Sunday, April 18, 2010

After a performance by the Cape and Sword Drama Society of "The Drowsy Chaperone," the players sat on stage and answered a few questions. The foreground face in the upper picture is that of the director, Tony Braithwaite. His career as director here at SJP spans about twenty years and he gets performances from these young people that are spectacular and lots of fun. The Drowsy Chaperone speaks hopelessly about the prospects of marriage but then these kids, most of them, come from strong families that prepared them for their young adulthood. They are terrific and give the lie to the play's message.

This bright spring Sunday I was wandering around the city. At the Philadelphia Free Library off Logan Square (bottom picture) was a book festival. These magician clowns (top picture) entertained the kids with tricks of all kinds, even engaged some in their tomfoolery.
The middle photos attempt to illustrate the bald eagle couple roosting in Tinicum Wildlife Sanctuary. You can see them both hanging out to the left of their nest. The viewing spot is a couple of hundred yards from the nest and one of the viewers there guessed that one of the two chicks born in recent days had already died.
We took a shot at ruining the environment here in Philly but nature bounces back when given the chance. Trout in the Wissahickon, the Eagles at Tinicum and Shad running up the Schuylkill.

Sophomores Visit Retired Archbishop of New Orleans, Philadelphian Francis B. Schulte, SJP'45

Monday, April 05, 2010

One of the streams flowing along Lincoln Drive and into the Wissahickon.
Easter Sunday, April 4, 2010
Who would have thought that these trout waited all winter for these young fishers? They pulled them from the Wissahickon along Forbidden Drive, just a few miles from Center City!

Saturday, April 03, 2010


“Each year you give us this joyful season when we prepare to celebrate the paschal mystery with mind and heart renewed.”

During Masses in Lent these words of the Preface to the Eucharistic Prayer soften some of the harshness of this season, a season when spring is not yet, a season when, as penitents, we realize in our own bodies the suffering of the Lord. Each year we celebrate within a cyclical pattern the mystery of Christ’s death and resurrection. In Christ, despite on-the-ground evidence moving us to the contrary, we are a joyful people. With Christ each year we receive hope filled gifts of renewal.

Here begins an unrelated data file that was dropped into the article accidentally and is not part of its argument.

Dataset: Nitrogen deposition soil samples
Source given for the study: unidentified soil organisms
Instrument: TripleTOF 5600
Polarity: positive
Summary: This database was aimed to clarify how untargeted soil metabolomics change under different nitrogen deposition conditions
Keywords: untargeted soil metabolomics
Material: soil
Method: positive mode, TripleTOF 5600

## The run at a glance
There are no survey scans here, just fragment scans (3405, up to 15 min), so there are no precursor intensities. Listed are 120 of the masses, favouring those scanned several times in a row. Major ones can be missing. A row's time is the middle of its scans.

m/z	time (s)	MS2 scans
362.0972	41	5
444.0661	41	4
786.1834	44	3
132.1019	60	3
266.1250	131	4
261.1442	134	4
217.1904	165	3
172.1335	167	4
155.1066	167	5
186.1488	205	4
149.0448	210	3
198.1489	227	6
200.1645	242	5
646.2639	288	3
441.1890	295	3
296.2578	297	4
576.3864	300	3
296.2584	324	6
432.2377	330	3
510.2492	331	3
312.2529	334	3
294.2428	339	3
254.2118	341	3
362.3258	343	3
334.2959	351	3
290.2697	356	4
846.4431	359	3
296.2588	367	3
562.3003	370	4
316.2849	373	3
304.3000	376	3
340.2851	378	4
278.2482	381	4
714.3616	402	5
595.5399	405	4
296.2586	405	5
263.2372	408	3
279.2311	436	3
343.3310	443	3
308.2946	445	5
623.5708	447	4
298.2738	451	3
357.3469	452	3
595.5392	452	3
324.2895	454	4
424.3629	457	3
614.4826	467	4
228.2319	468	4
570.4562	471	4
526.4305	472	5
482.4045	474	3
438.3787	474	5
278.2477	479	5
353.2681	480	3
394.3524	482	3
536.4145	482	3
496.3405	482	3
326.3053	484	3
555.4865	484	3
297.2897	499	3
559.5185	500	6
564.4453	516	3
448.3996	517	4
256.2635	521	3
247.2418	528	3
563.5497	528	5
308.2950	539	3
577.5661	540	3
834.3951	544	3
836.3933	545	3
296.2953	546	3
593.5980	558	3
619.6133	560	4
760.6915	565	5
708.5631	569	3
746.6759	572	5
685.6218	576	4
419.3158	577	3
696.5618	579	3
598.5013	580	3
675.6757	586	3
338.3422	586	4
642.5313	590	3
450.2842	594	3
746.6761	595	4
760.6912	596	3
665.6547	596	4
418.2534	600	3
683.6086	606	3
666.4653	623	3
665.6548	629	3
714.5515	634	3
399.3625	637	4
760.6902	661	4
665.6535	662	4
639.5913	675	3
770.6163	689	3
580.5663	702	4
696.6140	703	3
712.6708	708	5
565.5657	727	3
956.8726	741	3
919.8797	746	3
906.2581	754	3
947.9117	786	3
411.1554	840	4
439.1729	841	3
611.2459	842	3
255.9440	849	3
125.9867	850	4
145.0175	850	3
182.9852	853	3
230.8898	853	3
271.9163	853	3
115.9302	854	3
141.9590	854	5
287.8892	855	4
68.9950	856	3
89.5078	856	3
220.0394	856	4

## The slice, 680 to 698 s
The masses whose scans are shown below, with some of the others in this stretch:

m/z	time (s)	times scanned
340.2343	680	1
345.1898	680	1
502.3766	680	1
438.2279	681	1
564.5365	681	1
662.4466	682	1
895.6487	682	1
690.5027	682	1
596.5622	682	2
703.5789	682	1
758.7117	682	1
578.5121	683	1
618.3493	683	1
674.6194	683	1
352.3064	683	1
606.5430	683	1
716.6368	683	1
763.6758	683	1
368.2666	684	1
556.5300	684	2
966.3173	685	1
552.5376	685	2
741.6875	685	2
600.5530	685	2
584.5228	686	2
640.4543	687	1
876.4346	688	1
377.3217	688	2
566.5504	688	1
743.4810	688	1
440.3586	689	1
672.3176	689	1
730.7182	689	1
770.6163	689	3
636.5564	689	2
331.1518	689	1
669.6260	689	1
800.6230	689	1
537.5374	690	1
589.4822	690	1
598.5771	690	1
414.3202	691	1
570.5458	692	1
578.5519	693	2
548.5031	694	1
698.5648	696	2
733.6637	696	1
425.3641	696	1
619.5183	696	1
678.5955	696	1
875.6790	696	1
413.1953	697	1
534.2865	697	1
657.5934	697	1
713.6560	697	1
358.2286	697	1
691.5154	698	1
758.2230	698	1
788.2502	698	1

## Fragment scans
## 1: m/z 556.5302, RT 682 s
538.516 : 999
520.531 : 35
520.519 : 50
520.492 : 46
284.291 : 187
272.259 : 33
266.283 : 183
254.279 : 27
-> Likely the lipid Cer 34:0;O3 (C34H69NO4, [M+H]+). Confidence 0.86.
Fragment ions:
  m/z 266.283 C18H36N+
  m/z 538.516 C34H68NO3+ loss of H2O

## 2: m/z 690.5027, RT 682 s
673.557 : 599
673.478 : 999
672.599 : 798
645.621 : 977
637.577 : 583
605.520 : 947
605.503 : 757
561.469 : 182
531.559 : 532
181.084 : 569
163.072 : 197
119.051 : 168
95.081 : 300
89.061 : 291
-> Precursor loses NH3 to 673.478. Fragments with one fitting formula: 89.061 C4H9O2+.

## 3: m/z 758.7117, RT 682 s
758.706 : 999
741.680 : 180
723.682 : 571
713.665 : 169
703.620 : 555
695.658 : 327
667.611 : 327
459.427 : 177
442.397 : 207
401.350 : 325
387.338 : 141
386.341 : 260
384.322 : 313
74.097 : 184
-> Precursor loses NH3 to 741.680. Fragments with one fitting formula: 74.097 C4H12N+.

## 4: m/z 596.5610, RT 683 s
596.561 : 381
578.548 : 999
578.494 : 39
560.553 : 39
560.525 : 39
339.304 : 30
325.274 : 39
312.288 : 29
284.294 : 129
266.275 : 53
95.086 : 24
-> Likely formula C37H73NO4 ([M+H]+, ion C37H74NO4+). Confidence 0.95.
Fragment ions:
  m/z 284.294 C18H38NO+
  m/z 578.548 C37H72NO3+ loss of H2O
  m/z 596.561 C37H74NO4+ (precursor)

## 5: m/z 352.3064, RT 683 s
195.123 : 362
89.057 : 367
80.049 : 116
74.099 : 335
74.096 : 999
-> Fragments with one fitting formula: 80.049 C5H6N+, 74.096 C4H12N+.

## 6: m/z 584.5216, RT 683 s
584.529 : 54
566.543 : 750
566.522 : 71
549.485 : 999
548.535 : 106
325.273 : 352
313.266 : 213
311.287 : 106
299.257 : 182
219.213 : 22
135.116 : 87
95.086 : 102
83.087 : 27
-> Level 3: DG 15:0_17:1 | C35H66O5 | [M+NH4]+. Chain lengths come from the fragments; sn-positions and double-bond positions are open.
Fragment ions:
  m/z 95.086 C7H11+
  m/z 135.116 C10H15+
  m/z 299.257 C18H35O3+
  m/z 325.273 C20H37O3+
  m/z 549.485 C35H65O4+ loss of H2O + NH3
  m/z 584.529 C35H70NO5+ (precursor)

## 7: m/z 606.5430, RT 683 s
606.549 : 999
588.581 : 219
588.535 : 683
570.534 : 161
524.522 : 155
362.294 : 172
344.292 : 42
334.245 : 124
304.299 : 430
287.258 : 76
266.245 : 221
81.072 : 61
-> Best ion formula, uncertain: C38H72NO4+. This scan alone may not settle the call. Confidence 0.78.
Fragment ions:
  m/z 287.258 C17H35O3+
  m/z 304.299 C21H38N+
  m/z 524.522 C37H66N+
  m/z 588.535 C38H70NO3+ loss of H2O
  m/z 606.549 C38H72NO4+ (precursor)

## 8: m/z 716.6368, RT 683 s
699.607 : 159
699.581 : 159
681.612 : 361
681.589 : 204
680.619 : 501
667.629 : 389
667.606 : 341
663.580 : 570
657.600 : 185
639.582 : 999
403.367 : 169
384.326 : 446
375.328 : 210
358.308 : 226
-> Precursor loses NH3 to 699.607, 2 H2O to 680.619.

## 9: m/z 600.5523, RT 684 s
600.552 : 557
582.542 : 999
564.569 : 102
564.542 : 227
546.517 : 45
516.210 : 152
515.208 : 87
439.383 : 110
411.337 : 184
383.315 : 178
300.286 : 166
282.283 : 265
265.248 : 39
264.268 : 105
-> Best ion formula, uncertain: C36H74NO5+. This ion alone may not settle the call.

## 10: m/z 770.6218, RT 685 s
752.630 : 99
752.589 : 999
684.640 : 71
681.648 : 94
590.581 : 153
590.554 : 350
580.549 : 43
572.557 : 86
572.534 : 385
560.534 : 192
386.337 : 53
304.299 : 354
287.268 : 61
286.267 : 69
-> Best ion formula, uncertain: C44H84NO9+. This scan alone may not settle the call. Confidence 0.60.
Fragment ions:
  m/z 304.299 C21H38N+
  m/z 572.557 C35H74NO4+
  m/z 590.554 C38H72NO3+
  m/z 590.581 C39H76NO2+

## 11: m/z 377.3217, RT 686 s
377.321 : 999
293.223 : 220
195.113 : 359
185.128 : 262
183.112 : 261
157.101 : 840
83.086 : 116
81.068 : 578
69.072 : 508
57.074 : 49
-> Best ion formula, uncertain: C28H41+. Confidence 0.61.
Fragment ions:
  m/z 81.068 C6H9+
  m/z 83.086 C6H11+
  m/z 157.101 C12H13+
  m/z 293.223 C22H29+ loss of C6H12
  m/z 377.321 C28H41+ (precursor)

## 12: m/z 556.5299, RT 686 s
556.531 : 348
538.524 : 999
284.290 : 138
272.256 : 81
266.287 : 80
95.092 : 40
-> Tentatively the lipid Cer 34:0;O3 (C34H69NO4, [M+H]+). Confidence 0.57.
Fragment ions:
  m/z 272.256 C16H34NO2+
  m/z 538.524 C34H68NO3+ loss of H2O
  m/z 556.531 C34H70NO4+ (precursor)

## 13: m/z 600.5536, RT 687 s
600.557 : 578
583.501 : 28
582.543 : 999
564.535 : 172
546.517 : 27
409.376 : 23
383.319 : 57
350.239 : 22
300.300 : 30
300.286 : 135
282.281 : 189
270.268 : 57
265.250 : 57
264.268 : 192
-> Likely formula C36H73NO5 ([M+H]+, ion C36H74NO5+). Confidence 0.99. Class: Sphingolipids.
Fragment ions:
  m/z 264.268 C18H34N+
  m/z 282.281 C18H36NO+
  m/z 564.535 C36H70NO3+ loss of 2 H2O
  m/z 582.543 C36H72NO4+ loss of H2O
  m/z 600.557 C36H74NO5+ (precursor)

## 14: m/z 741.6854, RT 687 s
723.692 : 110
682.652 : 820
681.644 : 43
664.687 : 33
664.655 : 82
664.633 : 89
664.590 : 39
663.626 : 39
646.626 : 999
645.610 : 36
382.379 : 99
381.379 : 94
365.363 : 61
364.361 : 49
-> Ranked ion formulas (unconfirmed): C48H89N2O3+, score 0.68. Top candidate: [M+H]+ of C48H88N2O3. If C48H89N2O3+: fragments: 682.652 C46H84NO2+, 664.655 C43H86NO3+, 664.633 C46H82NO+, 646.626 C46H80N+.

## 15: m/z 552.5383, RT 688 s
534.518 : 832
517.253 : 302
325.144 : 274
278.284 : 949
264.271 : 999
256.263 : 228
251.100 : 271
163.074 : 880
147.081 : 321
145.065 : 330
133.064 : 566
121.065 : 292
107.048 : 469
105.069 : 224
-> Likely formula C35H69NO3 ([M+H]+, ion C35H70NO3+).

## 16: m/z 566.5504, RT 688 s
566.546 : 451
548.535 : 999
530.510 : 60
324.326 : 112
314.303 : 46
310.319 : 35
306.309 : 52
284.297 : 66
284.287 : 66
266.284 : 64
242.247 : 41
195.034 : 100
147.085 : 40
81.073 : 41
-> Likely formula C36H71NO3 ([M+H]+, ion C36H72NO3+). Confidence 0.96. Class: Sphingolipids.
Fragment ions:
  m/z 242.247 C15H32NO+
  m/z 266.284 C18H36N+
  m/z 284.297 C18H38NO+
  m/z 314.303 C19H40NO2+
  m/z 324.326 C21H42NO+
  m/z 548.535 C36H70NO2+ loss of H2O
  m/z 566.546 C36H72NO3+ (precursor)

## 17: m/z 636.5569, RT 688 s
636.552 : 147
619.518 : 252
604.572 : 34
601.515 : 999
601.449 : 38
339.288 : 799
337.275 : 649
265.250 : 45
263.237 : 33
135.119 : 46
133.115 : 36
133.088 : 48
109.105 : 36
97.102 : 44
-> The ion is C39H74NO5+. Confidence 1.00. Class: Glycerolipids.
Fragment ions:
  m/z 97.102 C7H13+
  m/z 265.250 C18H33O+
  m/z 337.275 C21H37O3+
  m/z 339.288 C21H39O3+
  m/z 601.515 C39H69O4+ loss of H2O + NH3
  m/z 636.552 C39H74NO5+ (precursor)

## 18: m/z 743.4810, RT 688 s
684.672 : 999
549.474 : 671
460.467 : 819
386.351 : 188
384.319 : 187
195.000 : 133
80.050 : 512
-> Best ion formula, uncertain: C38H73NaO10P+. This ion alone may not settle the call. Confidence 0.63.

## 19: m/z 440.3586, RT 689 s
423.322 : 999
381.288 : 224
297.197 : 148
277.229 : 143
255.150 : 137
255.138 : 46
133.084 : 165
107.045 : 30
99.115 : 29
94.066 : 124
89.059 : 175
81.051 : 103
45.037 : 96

I have the privilege of working with high school boys and also with a talented group of young adults who are their teachers, mentors and coaches. They are a congregation that tests my seniority; my work is sometimes the work of fraternal correction and always the work of challenge and encouragement. And in this work, generally, I protect the young from some of my darker worries. Despite our repeated experience of this joyful season and of Easter renewal, threatening clouds can hover over the hearts of many of us.

Tomorrow on Friday we may speak of an intimacy with Jesus as he joins us in our sufferings. This evening we celebrate with another leading image: Jesus offers himself to us as a young and confident trusted servant aiding us, even leading us when we get weary on our journey from slavery into freedom.

Earlier this Lent we read from the Book of Numbers, the fourth of the books of the Pentateuch. Numbers tells the history of the Israelites as they suffer through the long journey in the desert, repeatedly despondent, rebellious and sinful, repeatedly rescued by God’s mercy and help but never fully satisfied. This book is about the survival of a people on a long trek. As they journey there is a tension between the old and the young. Some of the older among them remember a less challenging past and want to abandon the journey. They want even to return to their slave quarters and the good food back in Egypt thinking the whips of the Pharaoh a small price to pay. The younger among them, however, have no memory of Egypt and have not yet grown weary; they can imagine only freedom and they long for a place where they can settle and bring new life to their offspring.

For so many years we have been trudging through the desert and we have not reached the promised land. We know now that it is not within our own power to get there. We worry that stresses of all kinds are leading our world to ruin. Sometimes because of our greed and ignorance there seems no future but the one that threatens to end in global catastrophe. Like the Israelites on their journey, though, we know in our hearts that there is no return to some alleged comfortable past.

The Christ, of course, always remains young no matter the age of the world and its isms. We listen for his voice among the young, men and women of every culture and country. We marvel at the commitment of so many to justice, and at their longing for reconciliation and a new world. God is persistent in giving them gifts of faith, hope and love. But we all must remind ourselves of our duty to walk together, young and old.

The youthful Christ comforts us today by washing our tired feet, feeds us with his own manna and strengthens us for a journey on which the experiences of young and old are blended together. There are those of us who can remember Sister Pollard, a seventy year old early ally of Dr. King. She knew the price of her dignity. During the Montgomery Bus Boycott she refused the offer of a ride and preferred to walk. Her commitment encouraged the young Dr. King when he heard her say: “My feets is tired but my soul is rested.” They both reached the Promised Land!

“Each year you give us this joyful season when we prepare to celebrate the paschal mystery with mind and heart renewed.”